While “An Occurrence at Owl Creek Bridge” is his most famous of these stories (and is considered by many scholars to be one of the greatest in American literature), it’s “Chickamauga” that has stuck with me the most. In telling the story of a lost young boy who happens to wander across a battalion of injured soldiers, Bierce manages to turn the idea that “war is hell” from vague platitude into visceral twist in the guts.
“The Signal-Man” by Charles Dickens
Charles Dickens was no stranger to writing ghost stories. It’s easy to forget, in fact, that A Christmas Carol is rife with ghosts, and it’s actually a slightly scarier story than the innocent adaptations you usually see come the holidays. We’re just so familiar with the tale that it’s hard to read it with fresh eyes.
Dickens’ ghosts aren’t usually objects of pure fright; in almost every supernatural tale of his they function more as a visible specter of one’s intuition, a warning and guide that something important is happening (or about to happen).
Among the handful of this type that Dickens penned, my favorite for the Halloween season is “The Signal-Man.” It involves a rural rail line, a creepy tunnel, and an apparition that forewarns of terrible accidents.
It’s admittedly not a particularly scary story — it’s more about intuition than the macabre — but it’s classic Dickens, and provides a bit of a shock ending.
“The Legend of Sleepy Hollow” by Washington Irving
The tale of the headless horseman has perhaps inspired more pop culture re-creations than any of these other stories. The small rural hamlet; the dark, foggy forest that resides nearby; the whinnying cry of the massive black horse; the midnight-clad rider with a headless profile. The mental image is an easy one to conjure, especially on a cold fall night.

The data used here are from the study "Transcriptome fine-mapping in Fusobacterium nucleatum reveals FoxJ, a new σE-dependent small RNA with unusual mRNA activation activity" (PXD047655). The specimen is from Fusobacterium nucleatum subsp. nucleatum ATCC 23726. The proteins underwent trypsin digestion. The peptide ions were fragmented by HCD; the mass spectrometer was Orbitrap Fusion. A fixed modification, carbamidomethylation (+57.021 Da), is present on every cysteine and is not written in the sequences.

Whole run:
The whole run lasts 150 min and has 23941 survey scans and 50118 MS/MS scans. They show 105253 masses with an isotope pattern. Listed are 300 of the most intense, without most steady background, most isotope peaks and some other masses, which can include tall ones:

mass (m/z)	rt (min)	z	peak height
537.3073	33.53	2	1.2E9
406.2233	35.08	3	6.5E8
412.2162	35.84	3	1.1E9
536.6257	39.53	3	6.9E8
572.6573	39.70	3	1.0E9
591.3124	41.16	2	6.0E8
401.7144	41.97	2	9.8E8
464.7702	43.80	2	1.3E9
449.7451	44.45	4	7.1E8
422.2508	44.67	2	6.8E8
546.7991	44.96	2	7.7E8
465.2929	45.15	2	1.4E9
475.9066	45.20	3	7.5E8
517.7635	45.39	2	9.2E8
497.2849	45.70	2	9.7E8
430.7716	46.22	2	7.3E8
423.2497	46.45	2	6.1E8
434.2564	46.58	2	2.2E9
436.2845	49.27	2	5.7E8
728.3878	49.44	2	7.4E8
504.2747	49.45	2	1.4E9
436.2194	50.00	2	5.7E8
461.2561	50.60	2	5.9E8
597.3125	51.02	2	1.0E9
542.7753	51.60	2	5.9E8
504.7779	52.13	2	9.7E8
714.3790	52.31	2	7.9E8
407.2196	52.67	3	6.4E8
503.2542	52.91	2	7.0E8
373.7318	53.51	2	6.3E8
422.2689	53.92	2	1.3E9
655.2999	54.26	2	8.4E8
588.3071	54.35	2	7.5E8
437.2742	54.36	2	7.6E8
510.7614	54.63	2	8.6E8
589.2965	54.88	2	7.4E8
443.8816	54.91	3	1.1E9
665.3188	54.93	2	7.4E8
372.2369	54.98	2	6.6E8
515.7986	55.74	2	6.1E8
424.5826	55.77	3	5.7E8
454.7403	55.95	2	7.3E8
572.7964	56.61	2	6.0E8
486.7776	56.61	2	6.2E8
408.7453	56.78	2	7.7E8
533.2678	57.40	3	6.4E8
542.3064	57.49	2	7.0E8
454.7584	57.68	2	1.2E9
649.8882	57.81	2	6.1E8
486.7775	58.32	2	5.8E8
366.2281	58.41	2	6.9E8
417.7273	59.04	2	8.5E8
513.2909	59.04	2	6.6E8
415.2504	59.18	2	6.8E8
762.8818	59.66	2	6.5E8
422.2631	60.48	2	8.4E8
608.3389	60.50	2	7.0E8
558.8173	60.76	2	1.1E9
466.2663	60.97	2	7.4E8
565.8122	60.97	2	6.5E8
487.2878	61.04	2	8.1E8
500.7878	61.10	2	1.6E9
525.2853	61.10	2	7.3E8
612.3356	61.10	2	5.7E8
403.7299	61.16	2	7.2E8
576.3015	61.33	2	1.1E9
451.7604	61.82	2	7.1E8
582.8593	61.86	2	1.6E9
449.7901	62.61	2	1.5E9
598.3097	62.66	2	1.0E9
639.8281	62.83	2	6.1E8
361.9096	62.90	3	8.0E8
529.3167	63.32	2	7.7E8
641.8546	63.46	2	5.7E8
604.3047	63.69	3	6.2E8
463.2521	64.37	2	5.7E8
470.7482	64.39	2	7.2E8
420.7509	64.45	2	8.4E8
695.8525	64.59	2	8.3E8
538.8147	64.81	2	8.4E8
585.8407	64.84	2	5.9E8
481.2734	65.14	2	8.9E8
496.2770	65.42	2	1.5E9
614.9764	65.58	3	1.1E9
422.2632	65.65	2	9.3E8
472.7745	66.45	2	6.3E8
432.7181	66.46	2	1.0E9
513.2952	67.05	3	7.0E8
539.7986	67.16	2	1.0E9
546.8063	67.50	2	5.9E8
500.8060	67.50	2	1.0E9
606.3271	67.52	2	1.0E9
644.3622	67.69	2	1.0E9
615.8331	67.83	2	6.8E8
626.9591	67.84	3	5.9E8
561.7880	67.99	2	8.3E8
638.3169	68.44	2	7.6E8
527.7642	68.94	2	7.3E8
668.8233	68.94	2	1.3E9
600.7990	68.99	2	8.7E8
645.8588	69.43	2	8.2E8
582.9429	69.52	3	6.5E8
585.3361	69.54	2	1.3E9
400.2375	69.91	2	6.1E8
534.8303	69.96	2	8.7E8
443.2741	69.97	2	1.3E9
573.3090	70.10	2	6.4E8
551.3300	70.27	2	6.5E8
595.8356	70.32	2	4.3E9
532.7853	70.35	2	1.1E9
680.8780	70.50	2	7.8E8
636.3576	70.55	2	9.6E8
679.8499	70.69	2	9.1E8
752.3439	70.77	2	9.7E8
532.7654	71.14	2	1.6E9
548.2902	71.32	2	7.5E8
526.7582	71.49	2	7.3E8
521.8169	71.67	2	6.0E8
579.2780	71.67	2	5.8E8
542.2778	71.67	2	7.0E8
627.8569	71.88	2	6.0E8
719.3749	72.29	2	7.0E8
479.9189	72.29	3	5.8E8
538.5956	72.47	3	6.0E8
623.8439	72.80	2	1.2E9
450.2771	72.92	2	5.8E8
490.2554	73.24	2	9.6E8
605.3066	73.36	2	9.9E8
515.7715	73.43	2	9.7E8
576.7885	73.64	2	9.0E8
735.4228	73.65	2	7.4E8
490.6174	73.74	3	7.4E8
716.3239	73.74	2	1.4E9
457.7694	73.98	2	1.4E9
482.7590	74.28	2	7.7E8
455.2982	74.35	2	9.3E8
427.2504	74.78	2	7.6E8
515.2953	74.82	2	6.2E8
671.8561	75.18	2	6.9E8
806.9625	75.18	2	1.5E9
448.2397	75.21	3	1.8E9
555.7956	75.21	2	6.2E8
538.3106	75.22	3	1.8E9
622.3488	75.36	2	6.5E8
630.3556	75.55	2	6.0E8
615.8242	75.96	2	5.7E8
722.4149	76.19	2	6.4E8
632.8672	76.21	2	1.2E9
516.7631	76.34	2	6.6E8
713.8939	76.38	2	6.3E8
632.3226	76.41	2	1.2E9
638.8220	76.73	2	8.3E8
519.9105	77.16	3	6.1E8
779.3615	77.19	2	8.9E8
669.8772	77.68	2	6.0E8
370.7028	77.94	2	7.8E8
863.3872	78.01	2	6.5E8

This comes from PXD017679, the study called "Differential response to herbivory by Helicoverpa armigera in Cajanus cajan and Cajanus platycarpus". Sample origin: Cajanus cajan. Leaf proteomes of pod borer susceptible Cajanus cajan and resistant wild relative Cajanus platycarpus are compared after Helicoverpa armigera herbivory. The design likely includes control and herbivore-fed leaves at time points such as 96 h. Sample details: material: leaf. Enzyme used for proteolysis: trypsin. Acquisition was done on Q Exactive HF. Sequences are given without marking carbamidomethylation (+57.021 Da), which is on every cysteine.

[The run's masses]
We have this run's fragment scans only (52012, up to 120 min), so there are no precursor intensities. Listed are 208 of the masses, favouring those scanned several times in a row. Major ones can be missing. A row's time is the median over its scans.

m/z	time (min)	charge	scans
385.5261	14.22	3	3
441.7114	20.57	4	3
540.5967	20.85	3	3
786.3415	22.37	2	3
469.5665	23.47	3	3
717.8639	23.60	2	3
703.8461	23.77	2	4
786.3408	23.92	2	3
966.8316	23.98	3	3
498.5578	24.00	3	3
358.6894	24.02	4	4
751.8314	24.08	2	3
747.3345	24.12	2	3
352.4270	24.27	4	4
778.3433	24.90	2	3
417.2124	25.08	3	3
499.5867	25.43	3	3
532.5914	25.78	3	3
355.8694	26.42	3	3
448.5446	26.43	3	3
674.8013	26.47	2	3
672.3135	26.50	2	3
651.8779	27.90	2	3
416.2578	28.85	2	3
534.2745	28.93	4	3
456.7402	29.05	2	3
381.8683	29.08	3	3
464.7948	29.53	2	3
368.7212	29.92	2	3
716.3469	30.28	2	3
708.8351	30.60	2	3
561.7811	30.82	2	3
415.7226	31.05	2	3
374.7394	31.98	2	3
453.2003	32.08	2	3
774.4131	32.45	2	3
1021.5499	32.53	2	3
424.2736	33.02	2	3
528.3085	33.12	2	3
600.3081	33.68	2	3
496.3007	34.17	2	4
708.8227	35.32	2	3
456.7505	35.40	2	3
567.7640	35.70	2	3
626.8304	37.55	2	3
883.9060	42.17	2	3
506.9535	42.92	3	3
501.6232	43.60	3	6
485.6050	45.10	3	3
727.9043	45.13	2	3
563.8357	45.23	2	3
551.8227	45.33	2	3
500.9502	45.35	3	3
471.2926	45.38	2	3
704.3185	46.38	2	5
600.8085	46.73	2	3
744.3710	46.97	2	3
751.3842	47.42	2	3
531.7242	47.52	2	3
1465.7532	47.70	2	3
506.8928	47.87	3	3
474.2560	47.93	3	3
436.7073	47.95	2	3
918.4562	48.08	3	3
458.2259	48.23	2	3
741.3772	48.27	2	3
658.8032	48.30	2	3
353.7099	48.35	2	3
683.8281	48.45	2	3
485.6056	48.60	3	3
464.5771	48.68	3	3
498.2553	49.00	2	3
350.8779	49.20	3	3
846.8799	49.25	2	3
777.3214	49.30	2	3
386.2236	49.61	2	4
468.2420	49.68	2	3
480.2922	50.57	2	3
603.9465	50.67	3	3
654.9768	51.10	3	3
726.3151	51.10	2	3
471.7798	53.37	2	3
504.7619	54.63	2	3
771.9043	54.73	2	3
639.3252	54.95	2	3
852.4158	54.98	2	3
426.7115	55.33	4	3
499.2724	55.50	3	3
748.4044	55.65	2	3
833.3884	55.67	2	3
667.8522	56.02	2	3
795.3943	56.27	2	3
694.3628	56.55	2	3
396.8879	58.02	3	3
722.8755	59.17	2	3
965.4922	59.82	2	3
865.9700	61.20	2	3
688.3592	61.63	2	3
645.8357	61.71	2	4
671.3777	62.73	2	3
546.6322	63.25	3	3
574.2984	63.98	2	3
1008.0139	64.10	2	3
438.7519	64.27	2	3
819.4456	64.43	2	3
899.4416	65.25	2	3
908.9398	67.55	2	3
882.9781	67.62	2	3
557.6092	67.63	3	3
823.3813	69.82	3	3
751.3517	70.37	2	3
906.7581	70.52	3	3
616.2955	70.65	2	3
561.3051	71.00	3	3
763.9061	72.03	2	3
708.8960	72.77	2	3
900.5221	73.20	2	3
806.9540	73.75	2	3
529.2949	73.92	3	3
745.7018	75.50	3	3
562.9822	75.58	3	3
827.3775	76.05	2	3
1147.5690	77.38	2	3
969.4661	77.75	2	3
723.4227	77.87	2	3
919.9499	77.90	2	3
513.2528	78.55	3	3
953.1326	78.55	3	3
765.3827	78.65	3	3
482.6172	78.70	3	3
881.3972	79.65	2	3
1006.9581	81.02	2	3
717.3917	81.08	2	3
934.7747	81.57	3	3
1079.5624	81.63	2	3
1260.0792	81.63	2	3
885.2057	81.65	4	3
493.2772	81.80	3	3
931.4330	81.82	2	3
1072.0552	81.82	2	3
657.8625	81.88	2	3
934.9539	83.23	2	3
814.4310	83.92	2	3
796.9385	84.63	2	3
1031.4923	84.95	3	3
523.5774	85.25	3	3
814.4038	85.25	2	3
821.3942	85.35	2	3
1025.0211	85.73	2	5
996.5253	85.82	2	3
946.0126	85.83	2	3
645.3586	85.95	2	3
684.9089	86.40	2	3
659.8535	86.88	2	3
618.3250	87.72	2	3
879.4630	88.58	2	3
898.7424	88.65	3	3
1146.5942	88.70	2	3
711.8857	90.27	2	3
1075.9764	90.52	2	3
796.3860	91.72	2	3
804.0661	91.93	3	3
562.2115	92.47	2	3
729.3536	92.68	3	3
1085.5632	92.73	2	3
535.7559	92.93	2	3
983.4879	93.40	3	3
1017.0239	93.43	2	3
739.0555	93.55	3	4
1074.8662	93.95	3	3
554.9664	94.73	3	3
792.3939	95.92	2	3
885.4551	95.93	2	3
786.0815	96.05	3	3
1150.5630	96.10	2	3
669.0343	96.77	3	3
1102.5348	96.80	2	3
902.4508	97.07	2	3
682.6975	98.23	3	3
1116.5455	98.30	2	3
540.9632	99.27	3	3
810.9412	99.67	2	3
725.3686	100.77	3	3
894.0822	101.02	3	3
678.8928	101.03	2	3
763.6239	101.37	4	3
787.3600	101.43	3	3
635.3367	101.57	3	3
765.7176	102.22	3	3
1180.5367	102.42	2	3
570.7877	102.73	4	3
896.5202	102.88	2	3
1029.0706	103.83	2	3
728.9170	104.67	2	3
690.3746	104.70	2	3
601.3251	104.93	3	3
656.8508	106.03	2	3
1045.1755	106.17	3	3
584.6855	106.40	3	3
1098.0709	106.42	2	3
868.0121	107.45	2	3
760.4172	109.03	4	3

The actual story behind that image is perhaps different than you remember, though. As a slightly longer tale, about 30 minutes to read, there’s more of a plot than many of the others on this list. (Which is likely why it’s engendered so many cultural takes.)
Ichabod Crane is competing for the hand of the daughter of a wealthy farmer. After a harvest party one fall evening, he heads home through the forest and encounters the horseman he’d heard of for so long. What happens next, though, may just surprise you.
“The Lottery” by Shirley Jackson
There’s nothing supernatural in Jackson’s most famous tale; just the sociological terror of what can happen when tradition is blindly followed and mob mentality takes over.